Whilst the underlying calculations in the game are all carried out in real-time you can choose to play out the battles in real-time or a turn-based fashion. If you choose to play in real-time you’ll have a setup phase, where the action is paused and you can place your units within the setup zone. Once you’re ready to commence battle, the game will play out with one second game time equalling one second of real-time. The action can be paused (by pressing the Esc key) at any time and orders given when playing in real-time. When playing in real-time you’ll find that the battles have a time limit and after this limit has been reached the battle ends. Of course you may prefer to play the game in a turn-based fashion and here the game feels more like the previous Combat Mission titles. Once again you’ll have a setup phase and here you’ll move your units anywhere you like within the setup zone. For the first turn only you’ll go straight into the Action Phase but from thereon you’ll find that each turn consists of a Command Phase (where you issue the orders to your units), an Action Phase (which lasts 60 seconds and is where you watch both your actions and those of your opponents play out) and a Replay Phase that allows you to study what has just occurred. It’s important to point out that you can only issue orders in the Command Phase.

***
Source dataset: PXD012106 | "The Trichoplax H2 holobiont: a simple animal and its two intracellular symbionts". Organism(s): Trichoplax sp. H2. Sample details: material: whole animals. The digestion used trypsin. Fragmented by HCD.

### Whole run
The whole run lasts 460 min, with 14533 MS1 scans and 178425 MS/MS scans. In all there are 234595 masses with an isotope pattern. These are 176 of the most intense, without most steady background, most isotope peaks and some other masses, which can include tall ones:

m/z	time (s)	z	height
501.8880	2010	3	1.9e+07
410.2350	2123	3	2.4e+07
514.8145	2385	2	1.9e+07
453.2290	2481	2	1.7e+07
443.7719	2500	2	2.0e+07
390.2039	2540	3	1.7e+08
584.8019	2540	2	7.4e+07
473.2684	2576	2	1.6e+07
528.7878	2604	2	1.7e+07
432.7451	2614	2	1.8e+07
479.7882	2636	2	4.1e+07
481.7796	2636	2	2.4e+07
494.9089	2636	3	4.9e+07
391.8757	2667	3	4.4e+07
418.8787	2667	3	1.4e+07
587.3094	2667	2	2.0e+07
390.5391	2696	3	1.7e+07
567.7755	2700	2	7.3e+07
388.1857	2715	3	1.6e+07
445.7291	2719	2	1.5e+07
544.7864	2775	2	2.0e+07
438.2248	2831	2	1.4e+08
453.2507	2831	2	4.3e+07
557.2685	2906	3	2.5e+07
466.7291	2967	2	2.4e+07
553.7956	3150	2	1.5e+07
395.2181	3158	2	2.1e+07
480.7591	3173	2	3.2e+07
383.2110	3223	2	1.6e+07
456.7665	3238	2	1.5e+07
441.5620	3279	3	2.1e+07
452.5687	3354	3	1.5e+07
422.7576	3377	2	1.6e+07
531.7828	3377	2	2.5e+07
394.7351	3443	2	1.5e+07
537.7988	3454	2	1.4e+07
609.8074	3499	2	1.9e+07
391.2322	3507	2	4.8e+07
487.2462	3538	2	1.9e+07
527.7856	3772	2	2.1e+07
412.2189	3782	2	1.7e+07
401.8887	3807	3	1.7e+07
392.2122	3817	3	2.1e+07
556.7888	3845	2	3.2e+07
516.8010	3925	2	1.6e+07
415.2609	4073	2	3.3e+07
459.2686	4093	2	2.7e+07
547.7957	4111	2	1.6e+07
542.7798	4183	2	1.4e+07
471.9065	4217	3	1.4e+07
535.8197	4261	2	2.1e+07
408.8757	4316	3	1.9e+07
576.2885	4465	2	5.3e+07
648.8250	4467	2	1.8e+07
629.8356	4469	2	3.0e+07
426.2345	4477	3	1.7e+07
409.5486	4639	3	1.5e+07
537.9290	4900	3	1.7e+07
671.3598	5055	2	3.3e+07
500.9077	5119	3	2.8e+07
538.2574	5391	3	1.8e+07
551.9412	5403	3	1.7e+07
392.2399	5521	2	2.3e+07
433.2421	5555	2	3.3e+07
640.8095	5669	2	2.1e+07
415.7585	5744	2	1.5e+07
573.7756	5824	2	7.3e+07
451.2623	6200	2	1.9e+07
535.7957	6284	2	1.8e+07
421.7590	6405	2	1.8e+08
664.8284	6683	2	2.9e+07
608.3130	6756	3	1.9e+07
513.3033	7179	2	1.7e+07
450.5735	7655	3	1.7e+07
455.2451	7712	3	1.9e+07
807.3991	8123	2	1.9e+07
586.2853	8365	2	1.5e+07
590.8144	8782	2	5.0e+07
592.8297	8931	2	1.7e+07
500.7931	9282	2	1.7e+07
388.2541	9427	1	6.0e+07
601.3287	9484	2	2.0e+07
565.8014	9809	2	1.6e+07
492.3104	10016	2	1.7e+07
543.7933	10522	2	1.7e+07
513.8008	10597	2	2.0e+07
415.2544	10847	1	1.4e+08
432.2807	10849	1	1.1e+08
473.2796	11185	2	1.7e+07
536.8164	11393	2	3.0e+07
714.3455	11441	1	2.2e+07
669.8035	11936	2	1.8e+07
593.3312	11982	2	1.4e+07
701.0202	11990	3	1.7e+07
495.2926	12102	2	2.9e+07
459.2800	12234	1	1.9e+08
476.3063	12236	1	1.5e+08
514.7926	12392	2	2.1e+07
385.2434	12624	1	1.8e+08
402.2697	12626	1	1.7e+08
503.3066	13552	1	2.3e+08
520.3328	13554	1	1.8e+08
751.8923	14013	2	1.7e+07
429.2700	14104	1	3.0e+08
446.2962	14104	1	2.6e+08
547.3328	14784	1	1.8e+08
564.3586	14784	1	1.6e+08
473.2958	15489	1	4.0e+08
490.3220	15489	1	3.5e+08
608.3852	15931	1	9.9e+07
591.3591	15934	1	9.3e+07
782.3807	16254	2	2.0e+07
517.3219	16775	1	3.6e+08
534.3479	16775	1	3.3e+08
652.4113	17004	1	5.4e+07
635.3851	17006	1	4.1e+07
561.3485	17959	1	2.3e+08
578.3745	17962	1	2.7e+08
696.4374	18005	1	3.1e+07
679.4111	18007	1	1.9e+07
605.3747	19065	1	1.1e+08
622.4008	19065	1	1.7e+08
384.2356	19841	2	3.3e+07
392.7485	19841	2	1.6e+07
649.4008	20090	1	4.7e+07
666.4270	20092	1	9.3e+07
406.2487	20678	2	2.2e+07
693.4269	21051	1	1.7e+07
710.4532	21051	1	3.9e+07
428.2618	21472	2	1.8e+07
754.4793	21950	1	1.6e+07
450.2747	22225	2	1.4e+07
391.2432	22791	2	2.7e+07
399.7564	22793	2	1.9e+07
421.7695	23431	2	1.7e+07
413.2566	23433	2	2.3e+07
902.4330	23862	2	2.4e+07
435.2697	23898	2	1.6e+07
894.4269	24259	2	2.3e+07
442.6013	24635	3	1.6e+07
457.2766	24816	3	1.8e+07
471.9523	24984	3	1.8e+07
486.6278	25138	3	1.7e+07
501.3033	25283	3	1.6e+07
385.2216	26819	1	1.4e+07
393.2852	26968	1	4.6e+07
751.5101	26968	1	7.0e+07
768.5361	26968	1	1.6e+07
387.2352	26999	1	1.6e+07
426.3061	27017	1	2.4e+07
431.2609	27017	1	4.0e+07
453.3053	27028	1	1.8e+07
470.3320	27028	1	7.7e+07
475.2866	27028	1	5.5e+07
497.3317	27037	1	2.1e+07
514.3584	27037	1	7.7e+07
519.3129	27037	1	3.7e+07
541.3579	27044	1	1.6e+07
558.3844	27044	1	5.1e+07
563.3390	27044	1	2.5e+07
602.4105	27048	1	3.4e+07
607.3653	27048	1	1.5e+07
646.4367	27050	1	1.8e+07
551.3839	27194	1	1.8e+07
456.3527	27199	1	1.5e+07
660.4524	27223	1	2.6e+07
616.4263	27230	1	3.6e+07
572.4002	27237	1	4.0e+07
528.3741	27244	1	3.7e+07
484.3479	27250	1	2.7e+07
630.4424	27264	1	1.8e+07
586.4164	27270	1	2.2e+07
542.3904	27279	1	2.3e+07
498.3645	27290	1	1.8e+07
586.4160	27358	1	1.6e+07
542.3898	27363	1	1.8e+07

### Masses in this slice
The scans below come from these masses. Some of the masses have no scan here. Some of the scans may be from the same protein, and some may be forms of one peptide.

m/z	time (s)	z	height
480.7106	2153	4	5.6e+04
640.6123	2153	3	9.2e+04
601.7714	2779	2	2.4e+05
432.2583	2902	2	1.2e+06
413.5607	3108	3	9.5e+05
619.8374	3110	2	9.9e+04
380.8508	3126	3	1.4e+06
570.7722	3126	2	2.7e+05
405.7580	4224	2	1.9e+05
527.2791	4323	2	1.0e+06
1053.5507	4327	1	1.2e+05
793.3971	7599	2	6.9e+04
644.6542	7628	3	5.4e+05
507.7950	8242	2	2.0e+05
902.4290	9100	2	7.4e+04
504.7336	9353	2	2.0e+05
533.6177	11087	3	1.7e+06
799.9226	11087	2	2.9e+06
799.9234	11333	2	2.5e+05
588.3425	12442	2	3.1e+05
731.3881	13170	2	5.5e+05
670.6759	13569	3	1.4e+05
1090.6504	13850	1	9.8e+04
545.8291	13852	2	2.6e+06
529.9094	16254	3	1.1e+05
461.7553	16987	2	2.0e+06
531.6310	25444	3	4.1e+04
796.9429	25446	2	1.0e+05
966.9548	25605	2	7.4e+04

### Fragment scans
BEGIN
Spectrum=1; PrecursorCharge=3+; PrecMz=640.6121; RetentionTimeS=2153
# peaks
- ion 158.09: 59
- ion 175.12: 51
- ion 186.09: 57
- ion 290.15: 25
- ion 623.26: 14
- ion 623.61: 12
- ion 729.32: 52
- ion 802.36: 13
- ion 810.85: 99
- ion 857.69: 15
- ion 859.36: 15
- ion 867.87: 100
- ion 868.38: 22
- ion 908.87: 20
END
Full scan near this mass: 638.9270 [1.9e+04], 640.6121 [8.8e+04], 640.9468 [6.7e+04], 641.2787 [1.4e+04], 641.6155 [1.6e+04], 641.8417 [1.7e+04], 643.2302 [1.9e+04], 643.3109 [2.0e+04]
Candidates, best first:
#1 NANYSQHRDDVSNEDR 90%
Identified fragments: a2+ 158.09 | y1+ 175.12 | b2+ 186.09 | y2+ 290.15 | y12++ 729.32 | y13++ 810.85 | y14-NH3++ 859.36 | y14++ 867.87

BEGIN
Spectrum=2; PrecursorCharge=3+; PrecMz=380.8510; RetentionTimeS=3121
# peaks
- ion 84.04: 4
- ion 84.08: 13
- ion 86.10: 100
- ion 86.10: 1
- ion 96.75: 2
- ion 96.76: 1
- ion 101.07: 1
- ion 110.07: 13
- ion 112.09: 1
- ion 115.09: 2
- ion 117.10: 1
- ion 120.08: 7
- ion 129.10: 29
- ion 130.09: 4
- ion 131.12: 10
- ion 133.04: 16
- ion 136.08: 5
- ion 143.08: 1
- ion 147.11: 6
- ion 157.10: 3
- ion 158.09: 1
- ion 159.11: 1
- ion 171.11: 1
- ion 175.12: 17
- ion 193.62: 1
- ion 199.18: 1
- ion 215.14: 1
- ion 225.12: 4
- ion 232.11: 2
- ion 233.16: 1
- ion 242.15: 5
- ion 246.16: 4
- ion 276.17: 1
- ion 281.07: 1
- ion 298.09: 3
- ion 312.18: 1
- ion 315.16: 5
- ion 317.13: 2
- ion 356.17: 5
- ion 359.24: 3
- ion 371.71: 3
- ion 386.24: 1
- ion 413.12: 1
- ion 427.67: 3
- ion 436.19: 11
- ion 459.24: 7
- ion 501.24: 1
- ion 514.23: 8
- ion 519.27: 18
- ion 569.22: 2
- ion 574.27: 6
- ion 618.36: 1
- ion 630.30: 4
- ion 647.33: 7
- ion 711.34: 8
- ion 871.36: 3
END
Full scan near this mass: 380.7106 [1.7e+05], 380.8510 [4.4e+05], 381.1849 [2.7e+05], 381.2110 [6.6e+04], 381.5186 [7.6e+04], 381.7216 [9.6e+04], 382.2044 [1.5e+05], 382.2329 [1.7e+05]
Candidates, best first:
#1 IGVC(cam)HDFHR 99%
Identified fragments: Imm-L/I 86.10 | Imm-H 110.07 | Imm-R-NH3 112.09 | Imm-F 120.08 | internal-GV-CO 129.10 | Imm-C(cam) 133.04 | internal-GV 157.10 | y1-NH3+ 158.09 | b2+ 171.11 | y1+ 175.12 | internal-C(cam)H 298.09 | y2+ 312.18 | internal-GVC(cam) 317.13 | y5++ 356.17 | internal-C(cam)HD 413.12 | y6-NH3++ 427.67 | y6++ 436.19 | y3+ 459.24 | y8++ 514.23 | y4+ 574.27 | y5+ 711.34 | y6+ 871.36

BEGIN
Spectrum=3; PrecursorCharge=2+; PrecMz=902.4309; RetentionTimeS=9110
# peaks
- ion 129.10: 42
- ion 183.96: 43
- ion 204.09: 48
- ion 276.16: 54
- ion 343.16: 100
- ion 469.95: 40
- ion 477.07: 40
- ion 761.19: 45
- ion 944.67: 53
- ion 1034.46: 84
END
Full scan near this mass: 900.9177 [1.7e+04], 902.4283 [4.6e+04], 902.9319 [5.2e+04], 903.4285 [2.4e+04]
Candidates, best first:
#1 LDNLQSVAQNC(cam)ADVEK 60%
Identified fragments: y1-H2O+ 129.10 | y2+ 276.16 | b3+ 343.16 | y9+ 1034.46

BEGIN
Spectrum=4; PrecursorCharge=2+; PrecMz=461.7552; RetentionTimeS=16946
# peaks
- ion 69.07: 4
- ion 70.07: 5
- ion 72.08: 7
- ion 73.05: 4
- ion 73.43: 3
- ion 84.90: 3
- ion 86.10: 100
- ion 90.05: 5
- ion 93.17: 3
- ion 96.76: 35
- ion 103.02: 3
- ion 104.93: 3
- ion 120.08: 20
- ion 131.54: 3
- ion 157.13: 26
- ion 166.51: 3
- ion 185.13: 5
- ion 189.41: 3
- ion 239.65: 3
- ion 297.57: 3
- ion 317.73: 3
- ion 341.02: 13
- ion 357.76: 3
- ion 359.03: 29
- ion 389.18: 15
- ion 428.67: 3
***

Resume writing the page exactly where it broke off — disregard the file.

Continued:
The developers have shown a great attention to the small details in Shock Force. Everything from modern lines of communication to the fatigue your infantry will suffer has been modelled accurately. In fact there’s much more authenticity in the game than can be covered in a simple review such as this. However, what the game really lacks is a proper tutorial. I daresay the developers might have assumed that only Combat Mission veterans would consider picking up Shock Force and that a tutorial is not necessary. Personally whilst I think that this will mostly be the case I still think a proper tutorial should have been included to cover all eventualities. Thankfully the manual is up to scratch and you’ll simply have to read it through in order to fully appreciate how to play the game.